A quick note to any of my readers: unlike the end of last season, I will not be doing previews and recaps for every Mets game. Plenty of others, including Metsblog and Amazin’ Avenue do a fantastic job already, and it becomes a bit tedious. This season, I will focus more on editorial content, including discussing some game reactions, controversies, and other things I feel should be written about.
Once again, I urge all of you to follow We Gotta Believe! on Flipboard. In my Flipboard magazine, I flip interesting Mets-related articles I find across the internet (including my own content here). I have kept up with Flipboard all offseason, and plan to continue to do so this season. For up-to-date news, pregame, and postgame information, that is the place to go!
With arbitration decisions upcoming, here is a preview of the arbitration eligible Mets. As a reminder, players are eligible for arbitration if they have more than 3, but less than 6 years of major league service time. Players with more than 2 but less than 3 years of service time are also eligible, provided they are in the top 22% in major league service time for that particular class of players. If a player enters an offseason with more than 6 years of service time and has not already signed a multi-year extension, that payer is eligible to become a free agent (as is the case with Daniel Murphy). If the team and the player cannot agree on a salary, their case is sent to a neutral arbitrator who will decide which of the two cost figures is more reasonable. The team maintains control over all of these players for at least the next full season.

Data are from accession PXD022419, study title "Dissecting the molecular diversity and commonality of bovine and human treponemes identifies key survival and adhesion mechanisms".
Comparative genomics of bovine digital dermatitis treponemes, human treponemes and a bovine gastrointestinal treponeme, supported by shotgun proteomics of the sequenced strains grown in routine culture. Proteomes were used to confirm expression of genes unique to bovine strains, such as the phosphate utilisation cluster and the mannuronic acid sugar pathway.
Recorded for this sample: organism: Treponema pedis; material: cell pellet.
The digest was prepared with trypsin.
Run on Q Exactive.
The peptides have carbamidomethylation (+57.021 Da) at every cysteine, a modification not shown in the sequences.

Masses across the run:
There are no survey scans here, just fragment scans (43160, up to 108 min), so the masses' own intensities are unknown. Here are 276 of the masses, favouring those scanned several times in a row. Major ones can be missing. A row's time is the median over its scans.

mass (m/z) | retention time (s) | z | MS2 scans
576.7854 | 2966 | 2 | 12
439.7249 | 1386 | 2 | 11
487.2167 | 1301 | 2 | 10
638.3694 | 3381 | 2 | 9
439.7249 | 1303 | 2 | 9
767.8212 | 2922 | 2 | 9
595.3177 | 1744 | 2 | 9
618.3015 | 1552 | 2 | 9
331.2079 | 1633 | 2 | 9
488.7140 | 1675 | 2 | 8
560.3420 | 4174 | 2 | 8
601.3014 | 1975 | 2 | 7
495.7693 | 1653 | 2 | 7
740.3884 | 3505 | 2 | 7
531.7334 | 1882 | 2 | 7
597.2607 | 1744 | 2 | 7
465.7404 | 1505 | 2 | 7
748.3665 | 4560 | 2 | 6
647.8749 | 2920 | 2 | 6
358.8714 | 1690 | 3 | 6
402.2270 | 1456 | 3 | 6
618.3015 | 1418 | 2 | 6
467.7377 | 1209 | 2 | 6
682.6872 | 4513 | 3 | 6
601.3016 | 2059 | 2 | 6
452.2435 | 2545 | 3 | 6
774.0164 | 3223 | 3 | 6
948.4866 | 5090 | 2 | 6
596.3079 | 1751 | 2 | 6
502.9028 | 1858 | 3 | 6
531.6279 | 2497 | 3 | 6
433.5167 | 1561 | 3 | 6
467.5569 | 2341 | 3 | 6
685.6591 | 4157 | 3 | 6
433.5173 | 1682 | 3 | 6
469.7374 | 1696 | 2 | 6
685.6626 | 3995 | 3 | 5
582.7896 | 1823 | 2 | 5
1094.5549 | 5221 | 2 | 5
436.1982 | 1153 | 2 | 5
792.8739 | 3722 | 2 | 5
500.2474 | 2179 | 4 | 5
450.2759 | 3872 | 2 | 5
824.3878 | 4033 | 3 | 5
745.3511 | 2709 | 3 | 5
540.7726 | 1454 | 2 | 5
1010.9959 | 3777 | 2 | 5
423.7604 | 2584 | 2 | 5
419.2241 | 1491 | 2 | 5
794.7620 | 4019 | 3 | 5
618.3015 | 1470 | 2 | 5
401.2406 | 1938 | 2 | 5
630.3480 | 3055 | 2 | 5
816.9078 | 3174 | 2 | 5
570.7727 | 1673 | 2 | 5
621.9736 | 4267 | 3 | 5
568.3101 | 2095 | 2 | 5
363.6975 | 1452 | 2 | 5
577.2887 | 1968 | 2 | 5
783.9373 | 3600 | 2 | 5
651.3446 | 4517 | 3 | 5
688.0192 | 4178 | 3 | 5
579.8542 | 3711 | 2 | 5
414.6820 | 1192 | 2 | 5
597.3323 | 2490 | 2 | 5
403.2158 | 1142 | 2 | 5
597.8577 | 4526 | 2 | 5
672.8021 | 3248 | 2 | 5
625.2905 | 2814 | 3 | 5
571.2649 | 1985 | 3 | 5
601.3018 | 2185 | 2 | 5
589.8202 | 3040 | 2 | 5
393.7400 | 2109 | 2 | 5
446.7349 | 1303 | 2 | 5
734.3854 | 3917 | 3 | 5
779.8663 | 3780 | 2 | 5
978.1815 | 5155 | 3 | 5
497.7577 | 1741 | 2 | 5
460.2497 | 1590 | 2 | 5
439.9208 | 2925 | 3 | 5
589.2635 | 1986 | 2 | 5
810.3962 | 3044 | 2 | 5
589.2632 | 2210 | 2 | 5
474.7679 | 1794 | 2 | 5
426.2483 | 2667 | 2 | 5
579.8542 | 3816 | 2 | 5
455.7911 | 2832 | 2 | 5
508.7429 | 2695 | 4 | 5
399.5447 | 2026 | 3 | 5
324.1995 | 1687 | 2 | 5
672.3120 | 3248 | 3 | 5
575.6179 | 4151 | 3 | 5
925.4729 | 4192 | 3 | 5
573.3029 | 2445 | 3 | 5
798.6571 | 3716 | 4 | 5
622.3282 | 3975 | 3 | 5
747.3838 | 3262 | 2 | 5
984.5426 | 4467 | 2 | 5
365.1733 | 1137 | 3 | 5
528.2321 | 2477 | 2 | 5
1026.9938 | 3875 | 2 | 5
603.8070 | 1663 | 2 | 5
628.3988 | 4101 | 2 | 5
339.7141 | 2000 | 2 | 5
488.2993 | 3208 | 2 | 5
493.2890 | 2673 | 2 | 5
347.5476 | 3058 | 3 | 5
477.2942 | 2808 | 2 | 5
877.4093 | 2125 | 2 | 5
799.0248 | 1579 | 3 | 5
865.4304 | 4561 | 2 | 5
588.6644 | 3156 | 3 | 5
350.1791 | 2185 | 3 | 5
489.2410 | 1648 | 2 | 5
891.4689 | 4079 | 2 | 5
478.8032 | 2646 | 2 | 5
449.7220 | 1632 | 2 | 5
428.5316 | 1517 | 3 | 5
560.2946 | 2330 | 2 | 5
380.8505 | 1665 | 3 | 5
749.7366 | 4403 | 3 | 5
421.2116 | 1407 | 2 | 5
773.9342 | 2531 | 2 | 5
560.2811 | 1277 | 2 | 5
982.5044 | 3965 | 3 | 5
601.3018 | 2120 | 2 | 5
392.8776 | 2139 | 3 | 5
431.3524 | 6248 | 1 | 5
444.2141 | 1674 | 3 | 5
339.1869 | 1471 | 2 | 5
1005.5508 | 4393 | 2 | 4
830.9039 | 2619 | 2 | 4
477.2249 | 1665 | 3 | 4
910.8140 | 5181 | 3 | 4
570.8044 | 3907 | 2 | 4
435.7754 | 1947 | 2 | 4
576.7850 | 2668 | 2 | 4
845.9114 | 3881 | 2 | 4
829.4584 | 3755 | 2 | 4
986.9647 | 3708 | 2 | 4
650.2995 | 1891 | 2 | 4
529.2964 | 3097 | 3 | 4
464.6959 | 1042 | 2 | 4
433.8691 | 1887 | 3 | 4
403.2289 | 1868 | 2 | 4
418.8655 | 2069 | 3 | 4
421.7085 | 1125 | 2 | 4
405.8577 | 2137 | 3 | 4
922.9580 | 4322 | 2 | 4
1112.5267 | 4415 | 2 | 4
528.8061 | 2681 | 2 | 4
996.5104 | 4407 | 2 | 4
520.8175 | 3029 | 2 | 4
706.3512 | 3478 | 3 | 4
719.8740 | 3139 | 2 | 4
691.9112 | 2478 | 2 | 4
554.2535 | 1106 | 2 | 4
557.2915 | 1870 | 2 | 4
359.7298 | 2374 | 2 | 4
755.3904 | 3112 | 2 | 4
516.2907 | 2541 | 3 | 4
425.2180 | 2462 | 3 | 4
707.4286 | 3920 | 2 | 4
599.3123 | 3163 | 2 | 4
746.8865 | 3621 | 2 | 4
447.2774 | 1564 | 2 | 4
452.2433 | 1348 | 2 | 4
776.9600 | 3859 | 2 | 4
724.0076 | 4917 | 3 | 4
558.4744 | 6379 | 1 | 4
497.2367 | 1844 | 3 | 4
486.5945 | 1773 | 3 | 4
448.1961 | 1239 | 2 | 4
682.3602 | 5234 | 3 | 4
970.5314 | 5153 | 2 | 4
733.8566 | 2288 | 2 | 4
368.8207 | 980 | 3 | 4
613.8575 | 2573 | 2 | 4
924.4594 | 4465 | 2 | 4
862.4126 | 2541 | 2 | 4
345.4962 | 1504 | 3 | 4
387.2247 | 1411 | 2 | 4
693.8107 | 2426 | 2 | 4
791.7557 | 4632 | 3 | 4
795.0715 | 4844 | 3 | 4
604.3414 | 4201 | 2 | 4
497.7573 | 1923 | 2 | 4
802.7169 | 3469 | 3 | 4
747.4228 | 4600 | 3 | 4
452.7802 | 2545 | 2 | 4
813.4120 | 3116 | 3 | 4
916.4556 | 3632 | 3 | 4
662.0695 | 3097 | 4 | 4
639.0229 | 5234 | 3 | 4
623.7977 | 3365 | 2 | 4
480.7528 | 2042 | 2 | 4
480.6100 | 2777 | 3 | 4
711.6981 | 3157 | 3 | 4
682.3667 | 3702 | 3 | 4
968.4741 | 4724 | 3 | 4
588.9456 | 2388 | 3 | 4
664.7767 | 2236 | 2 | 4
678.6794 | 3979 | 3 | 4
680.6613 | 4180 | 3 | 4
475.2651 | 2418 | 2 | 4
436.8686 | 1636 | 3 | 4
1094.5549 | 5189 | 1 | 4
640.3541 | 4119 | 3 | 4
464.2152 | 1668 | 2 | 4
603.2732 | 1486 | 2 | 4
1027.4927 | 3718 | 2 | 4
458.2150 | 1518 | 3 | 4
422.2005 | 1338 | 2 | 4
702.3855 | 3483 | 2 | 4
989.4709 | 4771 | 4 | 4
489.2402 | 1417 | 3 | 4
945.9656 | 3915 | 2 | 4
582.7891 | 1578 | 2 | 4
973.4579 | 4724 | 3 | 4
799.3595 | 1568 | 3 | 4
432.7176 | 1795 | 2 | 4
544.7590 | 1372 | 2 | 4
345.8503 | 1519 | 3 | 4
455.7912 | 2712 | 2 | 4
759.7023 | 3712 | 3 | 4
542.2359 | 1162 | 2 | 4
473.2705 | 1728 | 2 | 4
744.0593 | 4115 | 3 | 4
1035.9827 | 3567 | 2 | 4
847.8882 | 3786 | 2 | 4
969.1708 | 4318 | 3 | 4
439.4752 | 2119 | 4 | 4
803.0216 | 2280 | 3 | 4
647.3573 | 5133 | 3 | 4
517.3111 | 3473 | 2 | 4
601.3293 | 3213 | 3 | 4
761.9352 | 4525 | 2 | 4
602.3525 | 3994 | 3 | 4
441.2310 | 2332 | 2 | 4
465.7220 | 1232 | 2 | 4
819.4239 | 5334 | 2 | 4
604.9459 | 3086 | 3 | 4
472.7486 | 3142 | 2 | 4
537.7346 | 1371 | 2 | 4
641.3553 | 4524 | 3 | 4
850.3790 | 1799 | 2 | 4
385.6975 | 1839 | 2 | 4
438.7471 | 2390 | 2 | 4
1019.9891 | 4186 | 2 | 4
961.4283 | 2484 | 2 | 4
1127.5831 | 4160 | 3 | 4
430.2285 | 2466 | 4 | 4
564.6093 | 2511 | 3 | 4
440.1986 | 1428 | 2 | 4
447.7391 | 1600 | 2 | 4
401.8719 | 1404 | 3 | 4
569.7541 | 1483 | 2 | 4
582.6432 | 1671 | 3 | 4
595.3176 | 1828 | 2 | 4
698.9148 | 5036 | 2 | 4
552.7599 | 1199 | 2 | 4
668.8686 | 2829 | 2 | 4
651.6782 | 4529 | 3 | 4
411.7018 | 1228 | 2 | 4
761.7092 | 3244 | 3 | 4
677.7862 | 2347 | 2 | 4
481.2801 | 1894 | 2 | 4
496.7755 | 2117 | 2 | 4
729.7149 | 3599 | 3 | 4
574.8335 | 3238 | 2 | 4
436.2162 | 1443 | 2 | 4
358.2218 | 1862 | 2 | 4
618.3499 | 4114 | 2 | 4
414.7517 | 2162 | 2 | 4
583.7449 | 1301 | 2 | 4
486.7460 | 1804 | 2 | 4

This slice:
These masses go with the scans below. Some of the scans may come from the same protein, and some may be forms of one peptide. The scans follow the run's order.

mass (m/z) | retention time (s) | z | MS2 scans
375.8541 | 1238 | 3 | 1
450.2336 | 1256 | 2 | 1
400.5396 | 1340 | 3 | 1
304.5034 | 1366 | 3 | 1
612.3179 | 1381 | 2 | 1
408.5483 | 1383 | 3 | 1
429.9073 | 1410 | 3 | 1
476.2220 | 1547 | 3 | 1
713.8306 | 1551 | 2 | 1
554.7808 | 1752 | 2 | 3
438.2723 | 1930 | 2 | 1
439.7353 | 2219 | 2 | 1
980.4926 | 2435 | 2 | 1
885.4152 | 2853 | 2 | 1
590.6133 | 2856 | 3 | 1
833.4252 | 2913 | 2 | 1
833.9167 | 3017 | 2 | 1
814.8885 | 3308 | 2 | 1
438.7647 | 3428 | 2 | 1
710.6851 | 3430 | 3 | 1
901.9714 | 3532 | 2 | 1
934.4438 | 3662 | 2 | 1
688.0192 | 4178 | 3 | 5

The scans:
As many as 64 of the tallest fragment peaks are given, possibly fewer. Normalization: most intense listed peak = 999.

In terms of costs, payers are due raises through arbitration. They cannot be offered less than 80% of their previous season’s salary. Therefore, underperforming and injured players are at significant risk of being non-tendered.